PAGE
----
In the wake of a required 60-day background investigation by local officials, the racial discrimination tort claim by three law enforcement employees against Clark County Corrections has expanded into a full-on lawsuit seeking millions in damages.
The lawsuit, detailing more than a dozen instances of racist harassment that allegedly took place throughout the past 20 years, has been brought against the county by former Clark County Sheriffs Department Commander Clifford B. Evelyn, 58; former corrections officer Britt Easterly, 39, now with the U.S. Secret Service in Washington D.C.; and Elzy P. Edwards, 46, an unsuccessful applicant for Clark County Corrections who is now working with the Washington Department of Corrections.
Evelyn is seeking $1 million, while Easterly and Edwards are asking $500,000 each in damages.
A 20-year veteran of the corrections department who had recently been honored for his efforts to promote diversity in its ranks, Evelyn was fired in June after an Internal Affairs investigation found he had violated general orders regarding "harassment," "courtesy" and "competency."
In the joint lawsuit against Clark County, Edwards, who unsuccessfully applied for a job at Clark County Corrections, alleges that the hiring process was unfair; Easterly, as well as Evelyn, allege they were subjected to a long-standing atmosphere of racist incidents and comments.
Evelyn also alleges unfair treatment at the hands of Clark County Corrections Chief Jail Deputy Sheriff Jackie Batties, as well as management and staff of Wexford Health Solutions, the company contracted to provide health care services at the jail.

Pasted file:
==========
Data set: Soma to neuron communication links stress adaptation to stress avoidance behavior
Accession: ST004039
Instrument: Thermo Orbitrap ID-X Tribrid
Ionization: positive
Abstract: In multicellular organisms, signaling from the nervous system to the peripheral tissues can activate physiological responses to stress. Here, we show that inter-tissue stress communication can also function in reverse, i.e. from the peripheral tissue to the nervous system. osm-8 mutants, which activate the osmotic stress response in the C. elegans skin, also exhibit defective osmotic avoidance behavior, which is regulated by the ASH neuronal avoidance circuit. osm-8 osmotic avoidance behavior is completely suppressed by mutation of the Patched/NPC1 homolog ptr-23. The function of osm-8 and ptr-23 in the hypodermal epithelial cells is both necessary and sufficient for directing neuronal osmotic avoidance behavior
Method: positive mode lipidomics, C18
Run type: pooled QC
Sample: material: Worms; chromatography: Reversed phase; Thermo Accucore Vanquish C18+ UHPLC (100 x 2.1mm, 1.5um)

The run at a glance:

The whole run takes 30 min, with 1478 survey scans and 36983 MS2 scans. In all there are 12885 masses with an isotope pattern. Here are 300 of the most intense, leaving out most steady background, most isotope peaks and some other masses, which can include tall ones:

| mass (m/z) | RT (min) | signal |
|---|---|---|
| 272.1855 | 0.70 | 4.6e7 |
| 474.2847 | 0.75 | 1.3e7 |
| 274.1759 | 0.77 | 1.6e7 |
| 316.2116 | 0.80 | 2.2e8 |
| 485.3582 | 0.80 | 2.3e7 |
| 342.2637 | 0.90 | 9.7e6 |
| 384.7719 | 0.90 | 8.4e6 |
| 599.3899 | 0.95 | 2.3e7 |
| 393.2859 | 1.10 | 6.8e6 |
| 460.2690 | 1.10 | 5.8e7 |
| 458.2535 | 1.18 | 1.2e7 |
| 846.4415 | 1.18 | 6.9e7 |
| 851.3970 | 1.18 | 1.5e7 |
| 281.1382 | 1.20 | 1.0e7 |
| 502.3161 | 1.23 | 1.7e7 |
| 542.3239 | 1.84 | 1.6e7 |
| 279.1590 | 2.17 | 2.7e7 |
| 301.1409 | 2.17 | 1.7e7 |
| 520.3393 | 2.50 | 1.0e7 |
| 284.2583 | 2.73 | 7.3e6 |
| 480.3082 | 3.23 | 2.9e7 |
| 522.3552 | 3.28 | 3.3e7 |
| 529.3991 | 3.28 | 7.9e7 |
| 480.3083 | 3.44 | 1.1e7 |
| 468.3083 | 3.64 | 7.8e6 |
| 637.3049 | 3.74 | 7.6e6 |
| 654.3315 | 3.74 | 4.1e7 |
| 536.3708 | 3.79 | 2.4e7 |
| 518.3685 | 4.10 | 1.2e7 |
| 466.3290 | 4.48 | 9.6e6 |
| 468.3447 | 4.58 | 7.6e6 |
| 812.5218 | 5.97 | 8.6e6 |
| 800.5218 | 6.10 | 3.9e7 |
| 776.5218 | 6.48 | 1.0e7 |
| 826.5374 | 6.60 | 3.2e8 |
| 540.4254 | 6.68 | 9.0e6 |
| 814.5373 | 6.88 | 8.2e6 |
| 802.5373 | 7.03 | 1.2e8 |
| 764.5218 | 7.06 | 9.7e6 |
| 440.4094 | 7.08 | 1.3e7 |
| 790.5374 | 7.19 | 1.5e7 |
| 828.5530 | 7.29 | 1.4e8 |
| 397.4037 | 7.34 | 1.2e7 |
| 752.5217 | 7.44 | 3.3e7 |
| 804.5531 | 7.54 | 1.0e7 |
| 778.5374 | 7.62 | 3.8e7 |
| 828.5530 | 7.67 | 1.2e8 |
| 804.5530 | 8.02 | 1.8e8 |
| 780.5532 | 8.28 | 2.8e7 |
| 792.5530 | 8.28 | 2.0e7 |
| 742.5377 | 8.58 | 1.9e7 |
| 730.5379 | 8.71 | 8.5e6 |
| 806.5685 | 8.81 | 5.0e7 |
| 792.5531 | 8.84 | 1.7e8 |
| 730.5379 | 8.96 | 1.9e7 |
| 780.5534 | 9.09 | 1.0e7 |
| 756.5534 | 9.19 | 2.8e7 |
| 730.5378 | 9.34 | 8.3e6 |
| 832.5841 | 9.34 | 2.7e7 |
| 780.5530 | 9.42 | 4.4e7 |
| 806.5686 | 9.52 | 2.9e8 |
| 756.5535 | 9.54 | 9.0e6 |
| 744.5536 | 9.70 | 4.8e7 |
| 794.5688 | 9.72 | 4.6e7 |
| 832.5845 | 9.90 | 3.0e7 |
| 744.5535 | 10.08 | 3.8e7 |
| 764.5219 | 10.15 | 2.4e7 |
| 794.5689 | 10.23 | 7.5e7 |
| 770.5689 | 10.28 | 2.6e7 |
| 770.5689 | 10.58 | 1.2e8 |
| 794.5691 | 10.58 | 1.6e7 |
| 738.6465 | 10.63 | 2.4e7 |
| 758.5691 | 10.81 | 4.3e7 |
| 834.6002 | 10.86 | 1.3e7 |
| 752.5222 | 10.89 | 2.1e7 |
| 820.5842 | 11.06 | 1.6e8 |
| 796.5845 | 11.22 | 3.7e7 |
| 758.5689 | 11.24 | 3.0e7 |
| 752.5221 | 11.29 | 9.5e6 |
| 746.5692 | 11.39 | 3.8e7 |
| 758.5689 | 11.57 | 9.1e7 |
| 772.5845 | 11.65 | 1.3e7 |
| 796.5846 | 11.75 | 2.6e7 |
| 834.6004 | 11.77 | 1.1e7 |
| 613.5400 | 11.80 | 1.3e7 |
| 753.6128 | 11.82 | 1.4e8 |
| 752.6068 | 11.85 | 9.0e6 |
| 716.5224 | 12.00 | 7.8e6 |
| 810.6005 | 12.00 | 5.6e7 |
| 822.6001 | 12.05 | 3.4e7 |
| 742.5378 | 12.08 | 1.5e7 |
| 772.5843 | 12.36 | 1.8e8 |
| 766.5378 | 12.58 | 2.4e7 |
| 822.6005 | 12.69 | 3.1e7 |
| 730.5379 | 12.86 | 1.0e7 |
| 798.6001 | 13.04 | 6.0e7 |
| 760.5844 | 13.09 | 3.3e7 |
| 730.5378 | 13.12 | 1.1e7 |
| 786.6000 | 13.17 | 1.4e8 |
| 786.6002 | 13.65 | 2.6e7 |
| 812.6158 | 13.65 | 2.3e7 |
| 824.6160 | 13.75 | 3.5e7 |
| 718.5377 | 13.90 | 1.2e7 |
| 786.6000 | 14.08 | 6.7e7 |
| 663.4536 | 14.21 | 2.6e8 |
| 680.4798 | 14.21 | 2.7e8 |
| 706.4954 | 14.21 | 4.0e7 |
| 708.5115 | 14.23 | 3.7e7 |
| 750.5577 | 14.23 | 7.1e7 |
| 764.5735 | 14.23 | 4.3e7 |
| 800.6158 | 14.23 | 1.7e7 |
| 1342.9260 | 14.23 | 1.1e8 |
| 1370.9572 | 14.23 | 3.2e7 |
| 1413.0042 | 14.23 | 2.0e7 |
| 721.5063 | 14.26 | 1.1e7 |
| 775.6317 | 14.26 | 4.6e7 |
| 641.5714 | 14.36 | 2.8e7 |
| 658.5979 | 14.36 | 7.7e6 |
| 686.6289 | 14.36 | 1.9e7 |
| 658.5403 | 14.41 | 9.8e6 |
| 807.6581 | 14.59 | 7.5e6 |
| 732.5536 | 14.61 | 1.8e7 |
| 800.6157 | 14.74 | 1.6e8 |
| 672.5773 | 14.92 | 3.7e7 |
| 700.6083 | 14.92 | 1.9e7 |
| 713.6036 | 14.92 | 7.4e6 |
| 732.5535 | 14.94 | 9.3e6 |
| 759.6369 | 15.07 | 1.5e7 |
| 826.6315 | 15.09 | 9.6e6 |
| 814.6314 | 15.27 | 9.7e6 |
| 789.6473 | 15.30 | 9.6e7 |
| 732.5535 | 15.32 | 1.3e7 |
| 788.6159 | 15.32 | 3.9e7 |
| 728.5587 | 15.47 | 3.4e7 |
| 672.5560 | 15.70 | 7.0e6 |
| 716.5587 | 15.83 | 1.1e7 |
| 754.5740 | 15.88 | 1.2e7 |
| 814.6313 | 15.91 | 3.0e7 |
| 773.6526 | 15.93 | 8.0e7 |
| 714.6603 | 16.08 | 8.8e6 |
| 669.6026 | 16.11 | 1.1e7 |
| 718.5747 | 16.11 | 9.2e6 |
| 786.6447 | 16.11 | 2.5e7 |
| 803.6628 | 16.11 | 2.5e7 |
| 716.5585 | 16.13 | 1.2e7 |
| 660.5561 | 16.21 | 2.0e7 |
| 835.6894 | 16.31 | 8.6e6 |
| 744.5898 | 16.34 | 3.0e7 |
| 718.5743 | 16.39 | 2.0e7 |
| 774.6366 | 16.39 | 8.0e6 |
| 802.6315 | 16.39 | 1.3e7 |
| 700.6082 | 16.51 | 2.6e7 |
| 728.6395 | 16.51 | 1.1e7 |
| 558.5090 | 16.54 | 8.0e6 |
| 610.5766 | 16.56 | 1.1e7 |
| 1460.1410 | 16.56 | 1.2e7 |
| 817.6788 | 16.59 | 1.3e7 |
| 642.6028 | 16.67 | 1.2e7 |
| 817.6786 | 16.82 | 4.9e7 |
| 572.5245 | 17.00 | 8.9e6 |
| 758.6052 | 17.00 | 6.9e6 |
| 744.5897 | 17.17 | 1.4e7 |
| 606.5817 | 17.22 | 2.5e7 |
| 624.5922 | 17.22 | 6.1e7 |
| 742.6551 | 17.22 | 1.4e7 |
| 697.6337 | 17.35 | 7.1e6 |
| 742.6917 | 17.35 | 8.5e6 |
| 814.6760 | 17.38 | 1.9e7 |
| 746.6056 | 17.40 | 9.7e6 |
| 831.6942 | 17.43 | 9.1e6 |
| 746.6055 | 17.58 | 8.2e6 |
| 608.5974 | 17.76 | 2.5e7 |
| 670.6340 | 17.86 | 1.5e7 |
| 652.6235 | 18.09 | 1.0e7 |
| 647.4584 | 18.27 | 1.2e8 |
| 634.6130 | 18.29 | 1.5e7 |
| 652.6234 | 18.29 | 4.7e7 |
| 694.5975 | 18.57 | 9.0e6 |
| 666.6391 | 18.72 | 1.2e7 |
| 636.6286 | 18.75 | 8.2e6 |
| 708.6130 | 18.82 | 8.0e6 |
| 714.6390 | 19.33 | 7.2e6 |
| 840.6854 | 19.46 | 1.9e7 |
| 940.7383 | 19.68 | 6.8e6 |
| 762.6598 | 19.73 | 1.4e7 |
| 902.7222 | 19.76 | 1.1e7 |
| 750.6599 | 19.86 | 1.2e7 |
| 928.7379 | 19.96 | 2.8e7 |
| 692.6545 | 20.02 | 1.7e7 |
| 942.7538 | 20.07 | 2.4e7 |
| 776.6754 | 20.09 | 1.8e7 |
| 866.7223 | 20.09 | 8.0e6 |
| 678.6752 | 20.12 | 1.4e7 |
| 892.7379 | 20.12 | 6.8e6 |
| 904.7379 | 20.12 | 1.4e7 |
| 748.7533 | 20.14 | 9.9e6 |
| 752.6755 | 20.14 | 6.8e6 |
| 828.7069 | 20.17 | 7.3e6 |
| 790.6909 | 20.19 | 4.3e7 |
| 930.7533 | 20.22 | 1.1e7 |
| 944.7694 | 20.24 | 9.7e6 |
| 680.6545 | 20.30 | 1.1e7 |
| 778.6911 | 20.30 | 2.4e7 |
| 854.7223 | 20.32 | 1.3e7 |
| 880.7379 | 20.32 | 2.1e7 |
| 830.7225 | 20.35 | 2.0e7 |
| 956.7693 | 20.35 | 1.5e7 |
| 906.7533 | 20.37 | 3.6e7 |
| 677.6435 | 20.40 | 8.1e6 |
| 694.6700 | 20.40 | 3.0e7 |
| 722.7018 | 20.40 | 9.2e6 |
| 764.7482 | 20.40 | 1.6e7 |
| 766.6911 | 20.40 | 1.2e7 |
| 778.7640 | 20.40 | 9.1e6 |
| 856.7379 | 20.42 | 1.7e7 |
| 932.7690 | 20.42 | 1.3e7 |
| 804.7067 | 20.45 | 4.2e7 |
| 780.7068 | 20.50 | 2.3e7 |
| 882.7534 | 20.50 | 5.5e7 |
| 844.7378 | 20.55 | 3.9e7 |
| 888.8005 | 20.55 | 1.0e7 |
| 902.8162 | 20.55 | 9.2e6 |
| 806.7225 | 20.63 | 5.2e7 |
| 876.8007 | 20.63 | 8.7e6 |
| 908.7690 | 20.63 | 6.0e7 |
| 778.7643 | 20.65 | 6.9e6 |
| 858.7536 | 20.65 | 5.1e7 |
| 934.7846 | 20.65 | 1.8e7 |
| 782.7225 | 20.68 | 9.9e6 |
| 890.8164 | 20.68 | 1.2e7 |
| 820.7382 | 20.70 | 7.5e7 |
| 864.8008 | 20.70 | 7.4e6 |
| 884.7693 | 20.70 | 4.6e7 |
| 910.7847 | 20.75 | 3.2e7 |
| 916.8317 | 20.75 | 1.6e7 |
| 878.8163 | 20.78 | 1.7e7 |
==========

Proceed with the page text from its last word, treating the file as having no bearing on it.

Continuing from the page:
Documents obtained by The Skanner News show that a former Wexford employee, who has since been convicted of stealing cash from a co-worker's purse, filed a complaint against Evelyn this year that kicked off a chain of events resulting in his firing.
Evelyn had for the past two years reported on Wexford Health Sources' failure to meet the terms of their operations contract, including submitting a detailed report in writing delivered to his supervisors at Clark County more than a year before the county's own performance audit confirmed his allegations.
Elsewhere around the nation, in July of this year million-dollar lawsuits were filed against Wexford corporation and New Mexico state corrections officials by incarcerated men and women alleging similar problems – even deaths -- at Wexford-managed health programs in the state's prison system.
Also in New Mexico, a Black dentist won a racial discrimination case against Wexford in November of 2008 when the company was found guilty by a federal jury of paying him a smaller wage on the basis of his race.
Clark County contracted with Pennsylvania-based Wexford Health Solutions in 2006 after problems cropped up with their former jailhouse health care provider, Prison Health Services.
Clark County officials signed a three-year, $9 million contract with Wexford set to expire in 2010. Its May, 2009 report, prepared by the Institute for Law and Policy Planning, was intended as a performance audit.
Several documents obtained by The Skanner News show that reports Evelyn had filed with superiors in 2008 about Wexford's failure to meet the demands of its contract were validated by Clark County's performance audit.
In a series of memos to his superiors dated before the release of Clark County's own report on Wexford's performance this past June, Evelyn had outlined specific examples of the corporation's failure to follow the terms of its contract with Clark County, from lack of a written operations manual to untrained staff, lack of medical supplies onsite and a tendency to "short" the jails' medical services that forced Clark County to pay out more in resources to cover the gaps.
The chief finding of Clark County's own investigation into Wexford was that "the company has systematically failed to comply with the many complex undertakings included in its contract with the county."
Evelyn, Easterly and Edwards were unavailable for comment at press time. Clark County officials are declining media requests while the legal case is pending.